Research ArticleAGRICULTURE

Groundwater depletion will reduce cropping intensity in India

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Science Advances  24 Feb 2021:
Vol. 7, no. 9, eabd2849
DOI: 10.1126/sciadv.abd2849
  • Fig. 1 Mean winter cropped area from 2000–2001 to 2015–2016

    Cropped area is shown (A) across India, (B) in a highly cropped region in Punjab, and (C) in a medium-intensity cropped region in Bihar. Pixels that were never cropped are highlighted in white, pixels that were 100% cropped across all 16 years are highlighted in dark green, and pixels for which we do not have cropped area data are highlighted in gray.

  • Fig. 2 Association between irrigation source and cropping intensity.

    Exponentiated regression coefficients and confidence intervals when estimating the percent difference compared with tube well irrigation in (A) the probability of ever having a winter crop, (B) persistent cropped area (mean from 2000–2001 to 2015–2016), (C) the coefficient of variation of cropped area, and (D) sensitivity of cropped area to interannual rainfall variability (per mm/day of rainfall) when using dug or canal well irrigation. (E to H) Exponentiated regression coefficients and confidence intervals when estimating the percent difference compared with dug well irrigation for these same metrics. Significant coefficients (P < 0.05) are highlighted in black, and nonsignificant coefficients are highlighted in light gray.

  • Fig. 3 State-by-state differences in the association between irrigation source and cropping intensity.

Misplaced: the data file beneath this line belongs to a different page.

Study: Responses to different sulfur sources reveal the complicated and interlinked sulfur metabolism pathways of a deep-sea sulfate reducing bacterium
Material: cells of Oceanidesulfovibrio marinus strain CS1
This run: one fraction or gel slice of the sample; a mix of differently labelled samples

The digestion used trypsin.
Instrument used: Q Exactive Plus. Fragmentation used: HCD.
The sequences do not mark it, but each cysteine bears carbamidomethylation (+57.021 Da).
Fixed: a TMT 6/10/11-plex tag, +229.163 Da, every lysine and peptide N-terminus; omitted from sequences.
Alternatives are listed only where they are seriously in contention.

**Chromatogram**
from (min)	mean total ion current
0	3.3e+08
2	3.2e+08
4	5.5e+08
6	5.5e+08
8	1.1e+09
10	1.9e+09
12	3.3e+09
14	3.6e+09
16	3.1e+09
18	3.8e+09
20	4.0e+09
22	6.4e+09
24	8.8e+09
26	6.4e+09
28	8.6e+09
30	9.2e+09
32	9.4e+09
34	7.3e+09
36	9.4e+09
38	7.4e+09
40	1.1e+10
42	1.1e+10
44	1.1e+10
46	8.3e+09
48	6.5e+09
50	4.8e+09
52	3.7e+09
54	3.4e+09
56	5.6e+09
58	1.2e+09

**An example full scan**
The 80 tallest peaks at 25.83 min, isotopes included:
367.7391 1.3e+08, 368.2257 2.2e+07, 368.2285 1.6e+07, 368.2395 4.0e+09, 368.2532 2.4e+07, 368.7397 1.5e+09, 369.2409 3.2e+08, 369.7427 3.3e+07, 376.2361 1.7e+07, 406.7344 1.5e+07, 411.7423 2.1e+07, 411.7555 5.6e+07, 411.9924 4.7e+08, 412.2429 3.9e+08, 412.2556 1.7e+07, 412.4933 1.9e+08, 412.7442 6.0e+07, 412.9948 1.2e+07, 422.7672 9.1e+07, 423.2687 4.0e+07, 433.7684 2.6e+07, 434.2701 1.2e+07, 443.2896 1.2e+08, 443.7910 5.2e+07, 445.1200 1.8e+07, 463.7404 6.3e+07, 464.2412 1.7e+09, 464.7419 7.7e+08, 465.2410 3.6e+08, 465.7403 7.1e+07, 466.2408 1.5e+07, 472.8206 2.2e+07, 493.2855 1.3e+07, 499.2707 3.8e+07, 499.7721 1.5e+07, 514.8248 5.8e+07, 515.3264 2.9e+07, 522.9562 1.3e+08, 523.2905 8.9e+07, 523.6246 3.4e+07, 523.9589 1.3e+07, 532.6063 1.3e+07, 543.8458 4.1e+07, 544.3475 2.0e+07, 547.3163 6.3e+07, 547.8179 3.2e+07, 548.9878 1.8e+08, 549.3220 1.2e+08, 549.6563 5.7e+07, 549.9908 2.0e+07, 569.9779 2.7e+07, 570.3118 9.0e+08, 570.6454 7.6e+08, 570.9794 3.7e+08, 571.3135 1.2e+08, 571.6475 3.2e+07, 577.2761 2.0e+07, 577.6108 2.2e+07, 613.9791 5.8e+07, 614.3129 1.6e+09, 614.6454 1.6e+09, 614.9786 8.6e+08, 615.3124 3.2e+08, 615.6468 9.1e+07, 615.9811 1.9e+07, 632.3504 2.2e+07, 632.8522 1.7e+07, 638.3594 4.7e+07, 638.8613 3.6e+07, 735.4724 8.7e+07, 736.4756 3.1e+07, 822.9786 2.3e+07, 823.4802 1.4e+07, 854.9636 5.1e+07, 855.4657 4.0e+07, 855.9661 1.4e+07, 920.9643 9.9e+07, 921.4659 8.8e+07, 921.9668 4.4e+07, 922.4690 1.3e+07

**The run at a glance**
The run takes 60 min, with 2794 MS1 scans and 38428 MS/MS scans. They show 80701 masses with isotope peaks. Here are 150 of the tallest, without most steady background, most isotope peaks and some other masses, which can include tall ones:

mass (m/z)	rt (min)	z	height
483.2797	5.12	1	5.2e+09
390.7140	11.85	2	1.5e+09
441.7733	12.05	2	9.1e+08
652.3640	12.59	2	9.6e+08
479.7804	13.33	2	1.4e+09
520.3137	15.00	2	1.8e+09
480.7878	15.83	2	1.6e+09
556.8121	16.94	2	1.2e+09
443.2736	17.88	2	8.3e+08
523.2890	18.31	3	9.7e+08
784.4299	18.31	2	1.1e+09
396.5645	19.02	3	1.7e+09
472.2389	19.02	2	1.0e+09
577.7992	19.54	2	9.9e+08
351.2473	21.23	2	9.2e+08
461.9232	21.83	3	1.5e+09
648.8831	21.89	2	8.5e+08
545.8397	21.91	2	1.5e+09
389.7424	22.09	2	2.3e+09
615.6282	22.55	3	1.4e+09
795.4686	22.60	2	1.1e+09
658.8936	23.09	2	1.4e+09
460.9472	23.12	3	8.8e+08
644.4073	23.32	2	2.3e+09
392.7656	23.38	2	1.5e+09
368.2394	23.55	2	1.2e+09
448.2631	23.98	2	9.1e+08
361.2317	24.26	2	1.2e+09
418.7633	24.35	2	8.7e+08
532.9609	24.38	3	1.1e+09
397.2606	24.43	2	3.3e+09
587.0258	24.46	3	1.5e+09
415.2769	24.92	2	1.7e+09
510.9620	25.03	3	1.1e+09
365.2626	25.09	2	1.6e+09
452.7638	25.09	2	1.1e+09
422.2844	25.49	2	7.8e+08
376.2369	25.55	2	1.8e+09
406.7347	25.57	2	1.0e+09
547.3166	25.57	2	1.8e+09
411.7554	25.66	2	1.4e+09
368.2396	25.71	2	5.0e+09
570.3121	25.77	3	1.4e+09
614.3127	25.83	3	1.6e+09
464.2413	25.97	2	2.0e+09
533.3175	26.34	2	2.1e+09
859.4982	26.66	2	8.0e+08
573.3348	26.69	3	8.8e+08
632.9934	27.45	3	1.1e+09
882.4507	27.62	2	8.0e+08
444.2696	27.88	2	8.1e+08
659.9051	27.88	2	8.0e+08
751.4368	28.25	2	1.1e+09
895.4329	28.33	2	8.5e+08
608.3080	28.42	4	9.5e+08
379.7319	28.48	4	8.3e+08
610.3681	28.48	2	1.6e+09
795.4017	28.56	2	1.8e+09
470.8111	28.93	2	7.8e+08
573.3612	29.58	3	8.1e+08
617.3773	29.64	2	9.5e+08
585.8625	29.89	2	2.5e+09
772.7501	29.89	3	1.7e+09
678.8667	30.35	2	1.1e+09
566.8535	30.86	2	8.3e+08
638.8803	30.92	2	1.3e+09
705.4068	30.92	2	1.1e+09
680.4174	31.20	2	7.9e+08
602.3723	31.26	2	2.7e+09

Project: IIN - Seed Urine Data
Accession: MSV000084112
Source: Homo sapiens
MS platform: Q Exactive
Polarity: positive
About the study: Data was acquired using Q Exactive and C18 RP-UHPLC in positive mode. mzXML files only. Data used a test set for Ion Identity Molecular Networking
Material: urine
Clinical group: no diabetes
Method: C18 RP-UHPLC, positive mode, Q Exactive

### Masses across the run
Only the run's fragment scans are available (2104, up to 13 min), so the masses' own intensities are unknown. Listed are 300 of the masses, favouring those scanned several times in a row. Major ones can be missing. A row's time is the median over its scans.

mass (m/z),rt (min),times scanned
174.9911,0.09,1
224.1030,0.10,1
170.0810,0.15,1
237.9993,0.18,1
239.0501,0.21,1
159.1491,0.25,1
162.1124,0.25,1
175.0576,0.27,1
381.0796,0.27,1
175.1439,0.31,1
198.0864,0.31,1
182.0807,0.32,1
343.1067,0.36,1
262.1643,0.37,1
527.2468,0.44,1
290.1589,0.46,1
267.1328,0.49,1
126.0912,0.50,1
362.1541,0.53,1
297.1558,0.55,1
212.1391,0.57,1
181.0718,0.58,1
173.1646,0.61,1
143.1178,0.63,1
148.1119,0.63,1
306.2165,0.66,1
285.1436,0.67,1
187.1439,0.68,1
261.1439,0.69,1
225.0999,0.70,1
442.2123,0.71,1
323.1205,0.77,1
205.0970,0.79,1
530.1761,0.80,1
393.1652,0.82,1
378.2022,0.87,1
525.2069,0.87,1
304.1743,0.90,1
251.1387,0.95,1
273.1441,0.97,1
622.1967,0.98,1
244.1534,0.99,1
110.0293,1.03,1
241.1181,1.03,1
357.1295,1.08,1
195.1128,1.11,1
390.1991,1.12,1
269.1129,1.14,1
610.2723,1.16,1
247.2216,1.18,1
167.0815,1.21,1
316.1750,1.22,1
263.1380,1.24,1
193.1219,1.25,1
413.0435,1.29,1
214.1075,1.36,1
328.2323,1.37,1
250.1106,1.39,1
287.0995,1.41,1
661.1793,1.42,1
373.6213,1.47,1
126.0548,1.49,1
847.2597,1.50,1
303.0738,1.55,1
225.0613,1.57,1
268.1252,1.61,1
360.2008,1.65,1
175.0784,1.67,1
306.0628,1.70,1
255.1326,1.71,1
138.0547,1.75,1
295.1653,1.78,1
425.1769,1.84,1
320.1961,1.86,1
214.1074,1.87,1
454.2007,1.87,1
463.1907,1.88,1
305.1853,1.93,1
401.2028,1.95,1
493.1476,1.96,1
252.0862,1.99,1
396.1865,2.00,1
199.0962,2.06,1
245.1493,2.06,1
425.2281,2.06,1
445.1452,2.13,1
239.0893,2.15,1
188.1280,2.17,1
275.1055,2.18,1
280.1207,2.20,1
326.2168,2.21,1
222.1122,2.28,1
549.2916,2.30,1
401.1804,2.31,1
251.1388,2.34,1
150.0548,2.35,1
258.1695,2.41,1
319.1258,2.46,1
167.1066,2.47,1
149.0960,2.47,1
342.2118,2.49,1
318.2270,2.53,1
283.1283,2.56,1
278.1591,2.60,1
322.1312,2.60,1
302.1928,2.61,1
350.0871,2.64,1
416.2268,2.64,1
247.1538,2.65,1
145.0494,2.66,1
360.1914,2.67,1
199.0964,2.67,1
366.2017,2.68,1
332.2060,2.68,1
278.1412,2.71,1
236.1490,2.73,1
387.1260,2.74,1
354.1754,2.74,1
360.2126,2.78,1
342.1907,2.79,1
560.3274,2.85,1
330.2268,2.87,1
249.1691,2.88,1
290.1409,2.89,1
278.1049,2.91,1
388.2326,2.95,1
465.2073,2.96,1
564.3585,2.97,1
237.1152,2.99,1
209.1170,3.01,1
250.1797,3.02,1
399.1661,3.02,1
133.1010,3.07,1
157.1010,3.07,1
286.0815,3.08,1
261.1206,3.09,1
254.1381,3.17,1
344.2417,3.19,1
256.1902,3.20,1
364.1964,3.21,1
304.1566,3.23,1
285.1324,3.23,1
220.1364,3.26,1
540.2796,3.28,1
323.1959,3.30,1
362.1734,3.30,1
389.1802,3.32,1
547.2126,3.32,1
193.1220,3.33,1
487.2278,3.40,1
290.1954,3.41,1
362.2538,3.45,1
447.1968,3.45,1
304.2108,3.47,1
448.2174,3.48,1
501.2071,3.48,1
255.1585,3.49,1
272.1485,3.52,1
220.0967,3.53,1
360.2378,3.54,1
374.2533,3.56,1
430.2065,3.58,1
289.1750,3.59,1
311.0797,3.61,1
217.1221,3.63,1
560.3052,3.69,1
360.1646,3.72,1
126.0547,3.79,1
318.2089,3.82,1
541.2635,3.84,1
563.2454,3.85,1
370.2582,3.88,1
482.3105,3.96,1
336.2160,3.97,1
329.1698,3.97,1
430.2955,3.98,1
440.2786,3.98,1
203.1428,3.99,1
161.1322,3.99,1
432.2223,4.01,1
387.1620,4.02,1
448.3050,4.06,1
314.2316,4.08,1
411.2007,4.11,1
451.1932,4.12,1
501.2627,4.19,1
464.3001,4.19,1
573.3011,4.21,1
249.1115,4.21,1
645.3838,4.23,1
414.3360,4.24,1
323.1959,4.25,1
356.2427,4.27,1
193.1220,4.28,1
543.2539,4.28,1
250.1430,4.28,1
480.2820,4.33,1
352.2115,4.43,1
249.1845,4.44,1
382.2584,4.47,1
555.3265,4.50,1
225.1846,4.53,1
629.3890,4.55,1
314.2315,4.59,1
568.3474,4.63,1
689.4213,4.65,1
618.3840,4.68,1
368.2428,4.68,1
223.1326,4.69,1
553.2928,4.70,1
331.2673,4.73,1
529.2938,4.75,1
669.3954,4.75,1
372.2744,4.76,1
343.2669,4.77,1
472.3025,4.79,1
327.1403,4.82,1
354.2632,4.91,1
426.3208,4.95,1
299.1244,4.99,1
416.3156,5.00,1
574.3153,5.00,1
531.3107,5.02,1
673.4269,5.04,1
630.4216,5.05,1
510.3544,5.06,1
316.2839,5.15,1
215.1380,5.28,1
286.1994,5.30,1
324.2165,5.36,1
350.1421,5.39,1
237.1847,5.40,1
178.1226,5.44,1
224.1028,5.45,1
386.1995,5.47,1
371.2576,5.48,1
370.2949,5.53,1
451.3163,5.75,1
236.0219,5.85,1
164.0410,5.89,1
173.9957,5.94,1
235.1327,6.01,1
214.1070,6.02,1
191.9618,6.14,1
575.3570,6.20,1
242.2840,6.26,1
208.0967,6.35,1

Maps showing state-specific exponentiated regression coefficients for canal-irrigated villages compared with tube well–irrigated villages when estimating (A) whether a village was ever cropped, (B) the mean winter crop area for cropped villages, (C) the coefficient of variation of cropped villages, and (D) the sensitivity of winter crop area to interannual rainfall variability. (E to H) State-specific exponentiated regression coefficients for canal-irrigated villages compared with dug well–irrigated villages for these same metrics. Significant results for a given state are highlighted with an asterisk. States for which we did not have cropped area data or where regressions could not be run because of limited variation in irrigation source are highlighted in gray.

  • Fig. 4 State-by-state winter cropped area loss estimates due to groundwater depletion with and without replacement with canals.

    Maps showing state-specific estimates of winter cropped area loss (in red) and gain (in blue) (A) if all critically depleted groundwater is lost with no replacement, (B) if groundwater irrigation is replaced with canals (using national-level regression coefficients), and (C) if groundwater irrigation is replaced with canals (using state-level regression coefficients).

Supplementary Materials

  • Supplementary Materials

    Groundwater depletion will reduce cropping intensity in India

    Meha Jain, Ram Fishman, Pinki Mondal, Gillian L. Galford, Nishan Bhattarai, Shahid Naeem, Upmanu Lall, Balwinder-Singh, Ruth S. DeFries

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